By Oliver Mills
Most Caribbean people are not aware that our political ideas and preferences have been shaped by many influences we are normally not conscious of. Some of these include the school, which teaches values through the various subjects it offers.
Oliver Mills is a former lecturer in education at the University of the West Indies Mona Campus. He holds an M.Ed degree. from Dalhousie University in Canada, an MA from the University of London and a post-graduate diploma in HRM and Training, University of Leicester. He is a past Permanent Secretary in Education with the government of the Turks and Caicos Islands
These values stress appropriate conduct, inform us about the political system and how it works, along with numerous rules and regulations, designed to shape and foster a certain type of politically correct behaviour. This is often presented as helping us to get along positively with each other, without stepping on the rights and freedoms of others.
However, others see this orientation as shaping us into a particular kind of person who conforms, whose character is desirable, and whose behaviour is such that it fits the preference of those with power and influence, so that it is not threatening to them.
The Caribbean mind is also shaped by parental values of respect, doing the right thing, loving the country, having faith in its institutions, and generally, being a good citizen. And connected to this, is the political party preference of our parents, which in most cases becomes ours as well, although as some of us mature, we make our own choices. But many political writers see this shaping of our minds as fostering a mind-set that accepts, but does not question.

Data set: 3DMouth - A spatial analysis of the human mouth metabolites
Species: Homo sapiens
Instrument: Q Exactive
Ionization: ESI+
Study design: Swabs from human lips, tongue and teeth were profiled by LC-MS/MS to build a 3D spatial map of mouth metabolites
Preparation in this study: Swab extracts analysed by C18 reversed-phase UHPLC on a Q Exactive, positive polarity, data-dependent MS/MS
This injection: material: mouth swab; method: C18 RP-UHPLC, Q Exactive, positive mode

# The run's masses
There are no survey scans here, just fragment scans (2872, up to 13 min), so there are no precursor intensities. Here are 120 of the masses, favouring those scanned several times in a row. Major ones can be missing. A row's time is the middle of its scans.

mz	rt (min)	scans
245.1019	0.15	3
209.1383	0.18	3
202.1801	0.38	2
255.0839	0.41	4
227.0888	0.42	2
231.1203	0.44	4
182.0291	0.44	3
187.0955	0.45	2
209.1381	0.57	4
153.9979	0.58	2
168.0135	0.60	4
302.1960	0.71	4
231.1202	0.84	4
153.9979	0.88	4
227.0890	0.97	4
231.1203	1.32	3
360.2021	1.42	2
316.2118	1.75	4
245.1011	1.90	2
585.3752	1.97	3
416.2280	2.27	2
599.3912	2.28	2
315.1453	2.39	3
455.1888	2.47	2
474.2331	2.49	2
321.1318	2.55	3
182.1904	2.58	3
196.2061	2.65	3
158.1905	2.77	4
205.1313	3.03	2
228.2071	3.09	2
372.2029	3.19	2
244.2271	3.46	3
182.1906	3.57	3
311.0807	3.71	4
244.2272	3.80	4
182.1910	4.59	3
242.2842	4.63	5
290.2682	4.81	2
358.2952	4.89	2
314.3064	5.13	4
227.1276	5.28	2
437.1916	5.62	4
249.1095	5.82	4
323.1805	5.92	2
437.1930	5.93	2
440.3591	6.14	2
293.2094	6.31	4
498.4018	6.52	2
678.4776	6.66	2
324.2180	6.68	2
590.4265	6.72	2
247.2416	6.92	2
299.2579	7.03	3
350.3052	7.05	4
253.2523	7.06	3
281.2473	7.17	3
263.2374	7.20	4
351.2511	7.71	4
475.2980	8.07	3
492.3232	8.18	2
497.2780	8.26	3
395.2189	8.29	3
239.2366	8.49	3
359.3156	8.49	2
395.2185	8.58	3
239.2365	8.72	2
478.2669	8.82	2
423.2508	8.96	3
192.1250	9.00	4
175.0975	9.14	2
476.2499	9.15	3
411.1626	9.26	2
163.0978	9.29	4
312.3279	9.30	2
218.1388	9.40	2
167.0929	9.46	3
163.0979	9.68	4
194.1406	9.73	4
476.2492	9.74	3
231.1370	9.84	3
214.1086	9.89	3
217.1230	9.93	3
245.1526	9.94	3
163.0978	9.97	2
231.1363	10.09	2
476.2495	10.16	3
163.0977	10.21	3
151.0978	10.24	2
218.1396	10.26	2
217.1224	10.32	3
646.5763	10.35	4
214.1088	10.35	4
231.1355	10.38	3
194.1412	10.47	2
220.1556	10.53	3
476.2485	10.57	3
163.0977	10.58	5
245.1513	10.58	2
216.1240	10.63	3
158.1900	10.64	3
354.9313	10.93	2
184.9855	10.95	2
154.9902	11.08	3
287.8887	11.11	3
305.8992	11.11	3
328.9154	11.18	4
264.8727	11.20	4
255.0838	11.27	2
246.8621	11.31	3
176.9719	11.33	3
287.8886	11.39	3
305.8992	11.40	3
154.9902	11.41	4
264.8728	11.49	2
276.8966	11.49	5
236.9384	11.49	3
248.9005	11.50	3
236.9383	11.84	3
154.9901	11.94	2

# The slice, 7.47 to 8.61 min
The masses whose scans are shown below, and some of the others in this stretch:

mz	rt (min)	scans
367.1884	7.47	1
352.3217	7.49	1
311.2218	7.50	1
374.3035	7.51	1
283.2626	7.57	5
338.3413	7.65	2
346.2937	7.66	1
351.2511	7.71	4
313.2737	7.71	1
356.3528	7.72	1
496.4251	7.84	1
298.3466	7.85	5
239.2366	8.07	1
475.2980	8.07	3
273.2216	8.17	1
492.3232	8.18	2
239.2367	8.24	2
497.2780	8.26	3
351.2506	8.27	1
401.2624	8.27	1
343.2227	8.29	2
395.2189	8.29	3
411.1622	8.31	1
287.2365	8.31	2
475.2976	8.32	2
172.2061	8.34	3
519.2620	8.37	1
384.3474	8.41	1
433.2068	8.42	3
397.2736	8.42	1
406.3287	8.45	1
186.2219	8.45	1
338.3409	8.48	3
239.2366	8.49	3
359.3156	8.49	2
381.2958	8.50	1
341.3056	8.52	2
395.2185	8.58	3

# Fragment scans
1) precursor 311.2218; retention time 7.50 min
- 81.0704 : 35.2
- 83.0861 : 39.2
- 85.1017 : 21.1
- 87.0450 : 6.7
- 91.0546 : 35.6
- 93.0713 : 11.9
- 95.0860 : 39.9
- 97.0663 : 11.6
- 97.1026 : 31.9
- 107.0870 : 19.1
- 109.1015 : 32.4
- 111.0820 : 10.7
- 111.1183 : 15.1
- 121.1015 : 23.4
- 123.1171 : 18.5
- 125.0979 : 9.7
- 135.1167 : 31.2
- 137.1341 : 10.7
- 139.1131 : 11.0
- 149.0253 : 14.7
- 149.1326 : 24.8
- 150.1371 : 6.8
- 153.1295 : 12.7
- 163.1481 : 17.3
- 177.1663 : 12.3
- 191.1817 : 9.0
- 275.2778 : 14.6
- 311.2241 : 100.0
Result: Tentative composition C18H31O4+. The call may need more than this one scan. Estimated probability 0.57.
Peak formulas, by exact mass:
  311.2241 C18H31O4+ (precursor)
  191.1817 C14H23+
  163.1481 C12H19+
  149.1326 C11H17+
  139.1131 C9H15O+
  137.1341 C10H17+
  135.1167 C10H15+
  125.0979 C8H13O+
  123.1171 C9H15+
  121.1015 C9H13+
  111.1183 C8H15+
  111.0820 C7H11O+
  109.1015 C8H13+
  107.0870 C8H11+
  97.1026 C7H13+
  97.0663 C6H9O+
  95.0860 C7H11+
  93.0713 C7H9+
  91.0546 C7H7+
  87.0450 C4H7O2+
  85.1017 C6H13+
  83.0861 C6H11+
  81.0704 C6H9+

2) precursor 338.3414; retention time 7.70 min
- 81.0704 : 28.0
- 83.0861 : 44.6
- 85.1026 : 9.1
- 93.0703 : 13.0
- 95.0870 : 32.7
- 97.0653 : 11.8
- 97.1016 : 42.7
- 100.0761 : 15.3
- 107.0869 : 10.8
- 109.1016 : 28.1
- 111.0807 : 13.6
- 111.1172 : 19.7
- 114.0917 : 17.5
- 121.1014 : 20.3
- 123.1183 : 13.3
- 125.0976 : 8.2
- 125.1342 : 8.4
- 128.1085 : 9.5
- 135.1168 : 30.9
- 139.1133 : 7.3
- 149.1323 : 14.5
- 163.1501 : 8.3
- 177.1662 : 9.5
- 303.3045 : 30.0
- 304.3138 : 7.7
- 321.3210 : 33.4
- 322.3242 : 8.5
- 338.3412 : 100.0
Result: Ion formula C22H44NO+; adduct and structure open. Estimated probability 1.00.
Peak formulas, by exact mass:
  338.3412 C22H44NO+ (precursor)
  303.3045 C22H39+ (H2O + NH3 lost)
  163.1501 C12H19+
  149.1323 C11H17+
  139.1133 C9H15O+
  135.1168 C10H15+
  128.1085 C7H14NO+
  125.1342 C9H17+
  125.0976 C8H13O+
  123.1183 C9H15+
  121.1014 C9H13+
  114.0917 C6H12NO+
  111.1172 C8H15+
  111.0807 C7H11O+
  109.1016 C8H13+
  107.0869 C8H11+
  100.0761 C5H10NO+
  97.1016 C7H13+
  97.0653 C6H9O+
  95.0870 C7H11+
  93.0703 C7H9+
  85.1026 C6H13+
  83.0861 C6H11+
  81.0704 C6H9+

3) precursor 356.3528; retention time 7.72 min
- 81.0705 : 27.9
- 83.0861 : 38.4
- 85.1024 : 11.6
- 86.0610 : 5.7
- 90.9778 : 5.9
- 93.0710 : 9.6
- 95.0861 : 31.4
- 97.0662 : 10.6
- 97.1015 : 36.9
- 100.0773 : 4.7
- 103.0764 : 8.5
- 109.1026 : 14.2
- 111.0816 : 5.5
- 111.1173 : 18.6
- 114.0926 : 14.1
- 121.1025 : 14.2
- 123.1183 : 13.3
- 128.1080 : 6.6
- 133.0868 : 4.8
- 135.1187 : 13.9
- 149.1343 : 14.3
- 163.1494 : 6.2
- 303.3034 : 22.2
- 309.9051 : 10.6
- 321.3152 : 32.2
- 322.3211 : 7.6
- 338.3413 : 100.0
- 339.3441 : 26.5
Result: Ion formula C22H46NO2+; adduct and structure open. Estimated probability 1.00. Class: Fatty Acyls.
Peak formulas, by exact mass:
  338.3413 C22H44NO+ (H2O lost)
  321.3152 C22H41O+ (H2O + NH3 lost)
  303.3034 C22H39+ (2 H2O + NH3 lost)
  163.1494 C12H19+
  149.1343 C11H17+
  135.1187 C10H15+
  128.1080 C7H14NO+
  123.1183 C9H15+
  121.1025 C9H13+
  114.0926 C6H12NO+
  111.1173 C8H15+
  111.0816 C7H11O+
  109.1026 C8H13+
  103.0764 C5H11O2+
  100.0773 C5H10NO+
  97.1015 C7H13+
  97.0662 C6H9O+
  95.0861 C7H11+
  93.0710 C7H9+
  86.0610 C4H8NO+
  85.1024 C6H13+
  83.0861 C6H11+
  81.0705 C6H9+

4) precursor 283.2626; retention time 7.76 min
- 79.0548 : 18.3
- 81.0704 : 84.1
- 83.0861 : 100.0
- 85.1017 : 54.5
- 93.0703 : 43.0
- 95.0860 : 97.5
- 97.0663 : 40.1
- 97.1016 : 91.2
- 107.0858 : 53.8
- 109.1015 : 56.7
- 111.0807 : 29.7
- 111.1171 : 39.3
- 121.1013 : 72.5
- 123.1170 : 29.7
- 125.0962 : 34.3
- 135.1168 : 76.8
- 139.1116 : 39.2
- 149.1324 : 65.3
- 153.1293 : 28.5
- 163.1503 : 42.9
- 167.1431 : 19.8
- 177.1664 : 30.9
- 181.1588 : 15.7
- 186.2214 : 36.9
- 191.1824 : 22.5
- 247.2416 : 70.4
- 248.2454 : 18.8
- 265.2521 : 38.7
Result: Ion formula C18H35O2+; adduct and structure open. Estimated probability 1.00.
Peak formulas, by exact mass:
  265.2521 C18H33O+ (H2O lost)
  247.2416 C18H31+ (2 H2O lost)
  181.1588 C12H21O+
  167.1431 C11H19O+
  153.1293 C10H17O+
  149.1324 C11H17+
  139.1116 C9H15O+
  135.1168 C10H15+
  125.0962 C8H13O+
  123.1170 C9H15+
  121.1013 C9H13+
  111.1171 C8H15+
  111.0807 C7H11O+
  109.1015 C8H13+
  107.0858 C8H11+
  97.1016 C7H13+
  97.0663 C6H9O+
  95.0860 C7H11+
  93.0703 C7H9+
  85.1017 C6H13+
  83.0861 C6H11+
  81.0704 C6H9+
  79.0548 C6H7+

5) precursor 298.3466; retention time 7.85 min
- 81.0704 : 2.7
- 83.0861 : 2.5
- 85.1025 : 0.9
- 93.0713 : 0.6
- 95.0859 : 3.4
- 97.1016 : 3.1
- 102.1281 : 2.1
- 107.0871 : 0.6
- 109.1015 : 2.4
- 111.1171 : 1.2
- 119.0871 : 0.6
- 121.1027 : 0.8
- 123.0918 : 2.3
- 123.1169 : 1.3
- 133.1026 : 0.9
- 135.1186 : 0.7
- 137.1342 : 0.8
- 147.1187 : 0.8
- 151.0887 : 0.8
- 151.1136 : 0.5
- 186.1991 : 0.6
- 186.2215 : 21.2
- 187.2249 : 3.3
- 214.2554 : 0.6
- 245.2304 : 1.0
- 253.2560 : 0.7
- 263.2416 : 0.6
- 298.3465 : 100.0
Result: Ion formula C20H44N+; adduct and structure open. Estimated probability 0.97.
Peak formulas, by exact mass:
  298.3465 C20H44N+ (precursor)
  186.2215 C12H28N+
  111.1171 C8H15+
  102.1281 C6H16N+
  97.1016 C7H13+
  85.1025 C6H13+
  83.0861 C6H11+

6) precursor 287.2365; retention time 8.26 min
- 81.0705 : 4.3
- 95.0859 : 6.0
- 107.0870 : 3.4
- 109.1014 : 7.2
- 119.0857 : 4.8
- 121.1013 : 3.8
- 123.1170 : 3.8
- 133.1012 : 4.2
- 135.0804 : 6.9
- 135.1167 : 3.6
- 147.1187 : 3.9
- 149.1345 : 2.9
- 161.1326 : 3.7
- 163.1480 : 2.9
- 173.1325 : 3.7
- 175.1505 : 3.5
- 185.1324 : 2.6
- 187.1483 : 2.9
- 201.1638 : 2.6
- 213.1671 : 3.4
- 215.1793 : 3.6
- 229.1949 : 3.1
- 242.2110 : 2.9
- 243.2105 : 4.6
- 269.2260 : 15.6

Political parties themselves shape the Caribbean mind through their manifestos, and campaigns, with the intention of mustering support. This causes further division on party lines, and antagonism among opposing sections of the electorate.
But there are other factors in Caribbean society that shape our attitudes, even among the politically sophisticated. For example, Dr Eric Williams, in his various historical writings, describes attitudes towards him by certain individuals from the metropole.
While working with the Caribbean Commission, he gave a number of lectures on history and politics, the aim being to enhance the political consciousness of the people. But some Commission members were uncomfortable over one of his books, The Negro in the Caribbean, even suggesting it should not have been written, and when he expressed interest in a certain appointment, from the responses he got, he suspected an attempt to make the post so unattractive that he would resign.
Here, political shaping came from direct experience with colonial officials with a certain attitude towards colonial subjects. This, and many other experiences shaped his desire to enter politics, and he eventually became prime minister of his country for a number of years.
The experiences of Caribbean people are therefore important in shaping their political mindset. This is further shown in a recent article in Caribbean News Now, where the writer says that due to colonization blacks suffer from disunity on multiple levels. He mentions that this is seen where each Caribbean island thinks the other is less than it is, blacks with light skin are thought to be better than those with a darker complexion, blacks in and from Latin America see themselves as Spanish, not black, some Caribbean blacks do not value Africans, some Africans see Caribbean blacks as rejects, and that blacks do not support each other enough where business ventures or social events are concerned.